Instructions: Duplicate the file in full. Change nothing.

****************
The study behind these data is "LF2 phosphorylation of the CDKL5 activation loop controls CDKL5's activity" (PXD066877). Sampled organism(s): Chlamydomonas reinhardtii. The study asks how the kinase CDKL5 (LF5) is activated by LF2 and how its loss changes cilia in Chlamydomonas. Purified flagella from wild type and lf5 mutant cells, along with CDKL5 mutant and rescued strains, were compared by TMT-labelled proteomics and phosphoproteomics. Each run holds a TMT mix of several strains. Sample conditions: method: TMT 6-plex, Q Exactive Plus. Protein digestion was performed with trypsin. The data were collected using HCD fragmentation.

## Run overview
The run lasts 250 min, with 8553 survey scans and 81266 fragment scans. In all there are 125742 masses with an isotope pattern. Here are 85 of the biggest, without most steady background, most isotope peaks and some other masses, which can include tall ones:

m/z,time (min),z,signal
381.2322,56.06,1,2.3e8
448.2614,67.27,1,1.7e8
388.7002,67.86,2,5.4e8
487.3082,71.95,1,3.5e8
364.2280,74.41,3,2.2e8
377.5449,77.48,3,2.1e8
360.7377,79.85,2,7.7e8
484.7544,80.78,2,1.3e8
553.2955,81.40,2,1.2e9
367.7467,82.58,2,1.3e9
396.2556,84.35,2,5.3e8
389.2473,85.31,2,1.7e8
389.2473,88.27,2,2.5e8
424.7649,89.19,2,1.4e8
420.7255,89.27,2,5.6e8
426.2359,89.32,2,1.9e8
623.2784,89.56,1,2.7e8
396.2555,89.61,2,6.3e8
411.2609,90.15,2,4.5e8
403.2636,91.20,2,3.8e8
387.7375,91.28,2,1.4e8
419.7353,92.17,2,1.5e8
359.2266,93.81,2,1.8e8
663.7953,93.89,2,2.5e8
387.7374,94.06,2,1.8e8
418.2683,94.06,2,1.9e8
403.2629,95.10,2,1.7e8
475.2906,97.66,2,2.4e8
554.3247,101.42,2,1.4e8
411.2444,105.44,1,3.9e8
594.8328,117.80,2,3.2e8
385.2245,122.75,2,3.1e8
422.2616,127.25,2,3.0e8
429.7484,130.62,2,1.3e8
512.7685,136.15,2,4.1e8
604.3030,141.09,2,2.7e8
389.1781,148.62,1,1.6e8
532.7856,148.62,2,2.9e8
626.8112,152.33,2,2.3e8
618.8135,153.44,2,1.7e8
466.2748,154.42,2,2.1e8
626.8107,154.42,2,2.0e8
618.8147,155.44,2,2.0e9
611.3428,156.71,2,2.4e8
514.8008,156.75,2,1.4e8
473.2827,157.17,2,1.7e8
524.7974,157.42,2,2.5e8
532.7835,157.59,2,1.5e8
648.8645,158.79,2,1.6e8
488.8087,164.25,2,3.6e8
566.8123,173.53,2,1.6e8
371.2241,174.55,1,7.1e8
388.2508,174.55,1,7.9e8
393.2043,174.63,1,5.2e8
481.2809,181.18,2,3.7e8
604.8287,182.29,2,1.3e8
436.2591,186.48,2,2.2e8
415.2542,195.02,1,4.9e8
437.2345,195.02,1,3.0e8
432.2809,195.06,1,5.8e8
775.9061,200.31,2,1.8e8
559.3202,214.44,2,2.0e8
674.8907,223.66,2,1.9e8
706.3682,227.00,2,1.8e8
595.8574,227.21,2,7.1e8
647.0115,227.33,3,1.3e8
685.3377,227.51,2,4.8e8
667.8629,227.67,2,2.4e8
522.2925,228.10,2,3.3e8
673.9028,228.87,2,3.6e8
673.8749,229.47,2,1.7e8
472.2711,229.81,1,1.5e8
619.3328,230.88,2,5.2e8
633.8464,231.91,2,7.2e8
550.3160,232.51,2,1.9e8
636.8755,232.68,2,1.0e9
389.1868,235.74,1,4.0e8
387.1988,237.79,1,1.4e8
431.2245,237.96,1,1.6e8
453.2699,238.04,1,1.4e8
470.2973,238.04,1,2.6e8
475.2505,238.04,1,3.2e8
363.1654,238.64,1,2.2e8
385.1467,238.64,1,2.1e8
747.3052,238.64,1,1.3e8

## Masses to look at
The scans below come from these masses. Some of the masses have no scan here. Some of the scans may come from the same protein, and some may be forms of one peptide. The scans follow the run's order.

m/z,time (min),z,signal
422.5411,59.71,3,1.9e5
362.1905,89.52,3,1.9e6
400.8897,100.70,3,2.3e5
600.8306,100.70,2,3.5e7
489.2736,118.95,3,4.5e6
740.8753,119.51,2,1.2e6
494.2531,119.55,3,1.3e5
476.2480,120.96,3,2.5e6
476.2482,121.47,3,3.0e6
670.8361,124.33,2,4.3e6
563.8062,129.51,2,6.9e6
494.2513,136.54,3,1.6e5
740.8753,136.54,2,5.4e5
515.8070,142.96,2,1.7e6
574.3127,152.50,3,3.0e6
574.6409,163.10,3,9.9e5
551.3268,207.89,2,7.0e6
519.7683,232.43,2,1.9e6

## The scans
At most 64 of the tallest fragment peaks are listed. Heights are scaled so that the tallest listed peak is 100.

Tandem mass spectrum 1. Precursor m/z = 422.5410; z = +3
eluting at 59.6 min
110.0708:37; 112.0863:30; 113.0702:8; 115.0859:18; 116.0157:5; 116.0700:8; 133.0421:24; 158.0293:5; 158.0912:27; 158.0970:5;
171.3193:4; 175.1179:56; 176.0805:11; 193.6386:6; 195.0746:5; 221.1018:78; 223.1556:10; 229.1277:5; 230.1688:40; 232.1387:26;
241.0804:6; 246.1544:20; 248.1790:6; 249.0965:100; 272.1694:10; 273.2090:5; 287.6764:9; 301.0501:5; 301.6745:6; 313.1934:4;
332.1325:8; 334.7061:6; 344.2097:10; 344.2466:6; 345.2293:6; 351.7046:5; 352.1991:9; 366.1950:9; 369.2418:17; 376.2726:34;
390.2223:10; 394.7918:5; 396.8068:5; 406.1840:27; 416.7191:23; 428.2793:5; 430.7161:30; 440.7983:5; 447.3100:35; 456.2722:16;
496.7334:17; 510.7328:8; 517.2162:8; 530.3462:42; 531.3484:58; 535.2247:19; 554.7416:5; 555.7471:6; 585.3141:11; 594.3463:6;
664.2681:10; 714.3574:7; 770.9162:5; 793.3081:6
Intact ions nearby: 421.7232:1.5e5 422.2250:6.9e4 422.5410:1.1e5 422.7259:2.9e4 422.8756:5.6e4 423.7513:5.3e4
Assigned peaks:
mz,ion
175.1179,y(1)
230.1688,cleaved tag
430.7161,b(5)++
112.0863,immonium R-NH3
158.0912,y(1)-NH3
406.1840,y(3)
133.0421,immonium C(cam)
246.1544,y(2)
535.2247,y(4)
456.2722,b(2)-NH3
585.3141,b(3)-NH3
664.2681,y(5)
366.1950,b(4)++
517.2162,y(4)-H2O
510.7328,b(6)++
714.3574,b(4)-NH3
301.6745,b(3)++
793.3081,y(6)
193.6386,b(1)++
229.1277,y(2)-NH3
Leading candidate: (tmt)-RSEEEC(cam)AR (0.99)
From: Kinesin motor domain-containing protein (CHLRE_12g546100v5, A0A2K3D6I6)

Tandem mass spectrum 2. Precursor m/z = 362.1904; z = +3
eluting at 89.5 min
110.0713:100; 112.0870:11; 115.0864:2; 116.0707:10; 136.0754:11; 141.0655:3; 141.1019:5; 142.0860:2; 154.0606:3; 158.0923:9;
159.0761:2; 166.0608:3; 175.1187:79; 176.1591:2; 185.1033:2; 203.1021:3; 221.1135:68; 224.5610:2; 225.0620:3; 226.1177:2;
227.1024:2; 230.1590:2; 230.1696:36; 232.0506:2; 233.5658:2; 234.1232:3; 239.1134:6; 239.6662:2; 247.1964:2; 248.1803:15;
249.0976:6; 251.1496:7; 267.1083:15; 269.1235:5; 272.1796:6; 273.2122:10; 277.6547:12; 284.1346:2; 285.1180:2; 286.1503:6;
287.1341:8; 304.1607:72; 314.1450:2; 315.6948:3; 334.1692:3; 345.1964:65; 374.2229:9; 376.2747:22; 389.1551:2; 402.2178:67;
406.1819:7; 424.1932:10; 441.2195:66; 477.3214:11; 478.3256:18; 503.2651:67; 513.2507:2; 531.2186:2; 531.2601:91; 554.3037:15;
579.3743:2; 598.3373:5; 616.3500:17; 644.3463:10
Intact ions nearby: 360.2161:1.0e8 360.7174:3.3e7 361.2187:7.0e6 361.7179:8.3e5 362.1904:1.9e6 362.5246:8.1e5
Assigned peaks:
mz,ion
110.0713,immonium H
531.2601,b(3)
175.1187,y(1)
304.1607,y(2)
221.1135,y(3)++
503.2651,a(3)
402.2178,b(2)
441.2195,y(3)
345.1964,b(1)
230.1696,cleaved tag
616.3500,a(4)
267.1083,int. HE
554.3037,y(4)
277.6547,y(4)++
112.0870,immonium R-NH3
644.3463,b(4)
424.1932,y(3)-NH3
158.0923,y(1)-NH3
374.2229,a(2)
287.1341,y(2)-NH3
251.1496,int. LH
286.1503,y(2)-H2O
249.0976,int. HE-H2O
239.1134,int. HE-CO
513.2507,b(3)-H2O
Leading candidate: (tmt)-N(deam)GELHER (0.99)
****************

The study behind these data is "LF2 phosphorylation of the CDKL5 activation loop controls CDKL5's activity" (PXD066877). Sampled organism(s): Chlamydomonas reinhardtii. The study asks how the kinase CDKL5 (LF5) is activated by LF2 and how its loss changes cilia in Chlamydomonas. Purified flagella from wild type and lf5 mutant cells, along with CDKL5 mutant and rescued strains, were compared by TMT-labelled proteomics and phosphoproteomics. Each run holds a TMT mix of several strains. Sample conditions: method: TMT 6-plex, Q Exactive Plus. Protein digestion was performed with trypsin. The data were collected using HCD fragmentation.

## Run overview
The run lasts 250 min, with 8553 survey scans and 81266 fragment scans. In all there are 125742 masses with an isotope pattern. Here are 85 of the biggest, without most steady background, most isotope peaks and some other masses, which can include tall ones:

m/z,time (min),z,signal
381.2322,56.06,1,2.3e8
448.2614,67.27,1,1.7e8
388.7002,67.86,2,5.4e8
487.3082,71.95,1,3.5e8
364.2280,74.41,3,2.2e8
377.5449,77.48,3,2.1e8
360.7377,79.85,2,7.7e8
484.7544,80.78,2,1.3e8
553.2955,81.40,2,1.2e9
367.7467,82.58,2,1.3e9
396.2556,84.35,2,5.3e8
389.2473,85.31,2,1.7e8
389.2473,88.27,2,2.5e8
424.7649,89.19,2,1.4e8
420.7255,89.27,2,5.6e8
426.2359,89.32,2,1.9e8
623.2784,89.56,1,2.7e8
396.2555,89.61,2,6.3e8
411.2609,90.15,2,4.5e8
403.2636,91.20,2,3.8e8
387.7375,91.28,2,1.4e8
419.7353,92.17,2,1.5e8
359.2266,93.81,2,1.8e8
663.7953,93.89,2,2.5e8
387.7374,94.06,2,1.8e8
418.2683,94.06,2,1.9e8
403.2629,95.10,2,1.7e8
475.2906,97.66,2,2.4e8
554.3247,101.42,2,1.4e8
411.2444,105.44,1,3.9e8
594.8328,117.80,2,3.2e8
385.2245,122.75,2,3.1e8
422.2616,127.25,2,3.0e8
429.7484,130.62,2,1.3e8
512.7685,136.15,2,4.1e8
604.3030,141.09,2,2.7e8
389.1781,148.62,1,1.6e8
532.7856,148.62,2,2.9e8
626.8112,152.33,2,2.3e8
618.8135,153.44,2,1.7e8
466.2748,154.42,2,2.1e8
626.8107,154.42,2,2.0e8
618.8147,155.44,2,2.0e9
611.3428,156.71,2,2.4e8
514.8008,156.75,2,1.4e8
473.2827,157.17,2,1.7e8
524.7974,157.42,2,2.5e8
532.7835,157.59,2,1.5e8
648.8645,158.79,2,1.6e8
488.8087,164.25,2,3.6e8
566.8123,173.53,2,1.6e8
371.2241,174.55,1,7.1e8
388.2508,174.55,1,7.9e8
393.2043,174.63,1,5.2e8
481.2809,181.18,2,3.7e8
604.8287,182.29,2,1.3e8
436.2591,186.48,2,2.2e8
415.2542,195.02,1,4.9e8
437.2345,195.02,1,3.0e8
432.2809,195.06,1,5.8e8
775.9061,200.31,2,1.8e8
559.3202,214.44,2,2.0e8
674.8907,223.66,2,1.9e8
706.3682,227.00,2,1.8e8
595.8574,227.21,2,7.1e8
647.0115,227.33,3,1.3e8
685.3377,227.51,2,4.8e8
667.8629,227.67,2,2.4e8
522.2925,228.10,2,3.3e8
673.9028,228.87,2,3.6e8
673.8749,229.47,2,1.7e8
472.2711,229.81,1,1.5e8
619.3328,230.88,2,5.2e8
633.8464,231.91,2,7.2e8
550.3160,232.51,2,1.9e8
636.8755,232.68,2,1.0e9
389.1868,235.74,1,4.0e8
387.1988,237.79,1,1.4e8
431.2245,237.96,1,1.6e8
453.2699,238.04,1,1.4e8
470.2973,238.04,1,2.6e8
475.2505,238.04,1,3.2e8
363.1654,238.64,1,2.2e8
385.1467,238.64,1,2.1e8
747.3052,238.64,1,1.3e8

## Masses to look at
The scans below come from these masses. Some of the masses have no scan here. Some of the scans may come from the same protein, and some may be forms of one peptide. The scans follow the run's order.

m/z,time (min),z,signal
422.5411,59.71,3,1.9e5
362.1905,89.52,3,1.9e6
400.8897,100.70,3,2.3e5
600.8306,100.70,2,3.5e7
489.2736,118.95,3,4.5e6
740.8753,119.51,2,1.2e6
494.2531,119.55,3,1.3e5
476.2480,120.96,3,2.5e6
476.2482,121.47,3,3.0e6
670.8361,124.33,2,4.3e6
563.8062,129.51,2,6.9e6
494.2513,136.54,3,1.6e5
740.8753,136.54,2,5.4e5
515.8070,142.96,2,1.7e6
574.3127,152.50,3,3.0e6
574.6409,163.10,3,9.9e5
551.3268,207.89,2,7.0e6
519.7683,232.43,2,1.9e6

## The scans
At most 64 of the tallest fragment peaks are listed. Heights are scaled so that the tallest listed peak is 100.

Tandem mass spectrum 1. Precursor m/z = 422.5410; z = +3
eluting at 59.6 min
110.0708:37; 112.0863:30; 113.0702:8; 115.0859:18; 116.0157:5; 116.0700:8; 133.0421:24; 158.0293:5; 158.0912:27; 158.0970:5;
171.3193:4; 175.1179:56; 176.0805:11; 193.6386:6; 195.0746:5; 221.1018:78; 223.1556:10; 229.1277:5; 230.1688:40; 232.1387:26;
241.0804:6; 246.1544:20; 248.1790:6; 249.0965:100; 272.1694:10; 273.2090:5; 287.6764:9; 301.0501:5; 301.6745:6; 313.1934:4;
332.1325:8; 334.7061:6; 344.2097:10; 344.2466:6; 345.2293:6; 351.7046:5; 352.1991:9; 366.1950:9; 369.2418:17; 376.2726:34;
390.2223:10; 394.7918:5; 396.8068:5; 406.1840:27; 416.7191:23; 428.2793:5; 430.7161:30; 440.7983:5; 447.3100:35; 456.2722:16;
496.7334:17; 510.7328:8; 517.2162:8; 530.3462:42; 531.3484:58; 535.2247:19; 554.7416:5; 555.7471:6; 585.3141:11; 594.3463:6;
664.2681:10; 714.3574:7; 770.9162:5; 793.3081:6
Intact ions nearby: 421.7232:1.5e5 422.2250:6.9e4 422.5410:1.1e5 422.7259:2.9e4 422.8756:5.6e4 423.7513:5.3e4
Assigned peaks:
mz,ion
175.1179,y(1)
230.1688,cleaved tag
430.7161,b(5)++
112.0863,immonium R-NH3
158.0912,y(1)-NH3
406.1840,y(3)
133.0421,immonium C(cam)
246.1544,y(2)
535.2247,y(4)
456.2722,b(2)-NH3
585.3141,b(3)-NH3
664.2681,y(5)
366.1950,b(4)++
517.2162,y(4)-H2O
510.7328,b(6)++
714.3574,b(4)-NH3
301.6745,b(3)++
793.3081,y(6)
193.6386,b(1)++
229.1277,y(2)-NH3
Leading candidate: (tmt)-RSEEEC(cam)AR (0.99)
From: Kinesin motor domain-containing protein (CHLRE_12g546100v5, A0A2K3D6I6)

Tandem mass spectrum 2. Precursor m/z = 362.1904; z = +3
eluting at 89.5 min
110.0713:100; 112.0870:11; 115.0864:2; 116.0707:10; 136.0754:11; 141.0655:3; 141.1019:5; 142.0860:2; 154.0606:3; 158.0923:9;
159.0761:2; 166.0608:3; 175.1187:79; 176.1591:2; 185.1033:2; 203.1021:3; 221.1135:68; 224.5610:2; 225.0620:3; 226.1177:2;
227.1024:2; 230.1590:2; 230.1696:36; 232.0506:2; 233.5658:2; 234.1232:3; 239.1134:6; 239.6662:2; 247.1964:2; 248.1803:15;
249.0976:6; 251.1496:7; 267.1083:15; 269.1235:5; 272.1796:6; 273.2122:10; 277.6547:12; 284.1346:2; 285.1180:2; 286.1503:6;
287.1341:8; 304.1607:72; 314.1450:2; 315.6948:3; 334.1692:3; 345.1964:65; 374.2229:9; 376.2747:22; 389.1551:2; 402.2178:67;
406.1819:7; 424.1932:10; 441.2195:66; 477.3214:11; 478.3256:18; 503.2651:67; 513.2507:2; 531.2186:2; 531.2601:91; 554.3037:15;
579.3743:2; 598.3373:5; 616.3500:17; 644.3463:10
Intact ions nearby: 360.2161:1.0e8 360.7174:3.3e7 361.2187:7.0e6 361.7179:8.3e5 362.1904:1.9e6 362.5246:8.1e5
Assigned peaks:
mz,ion
110.0713,immonium H
531.2601,b(3)
175.1187,y(1)
304.1607,y(2)
221.1135,y(3)++
503.2651,a(3)
402.2178,b(2)
441.2195,y(3)
345.1964,b(1)
230.1696,cleaved tag
616.3500,a(4)
267.1083,int. HE
554.3037,y(4)
277.6547,y(4)++
112.0870,immonium R-NH3
644.3463,b(4)
424.1932,y(3)-NH3
158.0923,y(1)-NH3
374.2229,a(2)
287.1341,y(2)-NH3
251.1496,int. LH
286.1503,y(2)-H2O
249.0976,int. HE-H2O
239.1134,int. HE-CO
513.2507,b(3)-H2O
Leading candidate: (tmt)-N(deam)GELHER (0.99)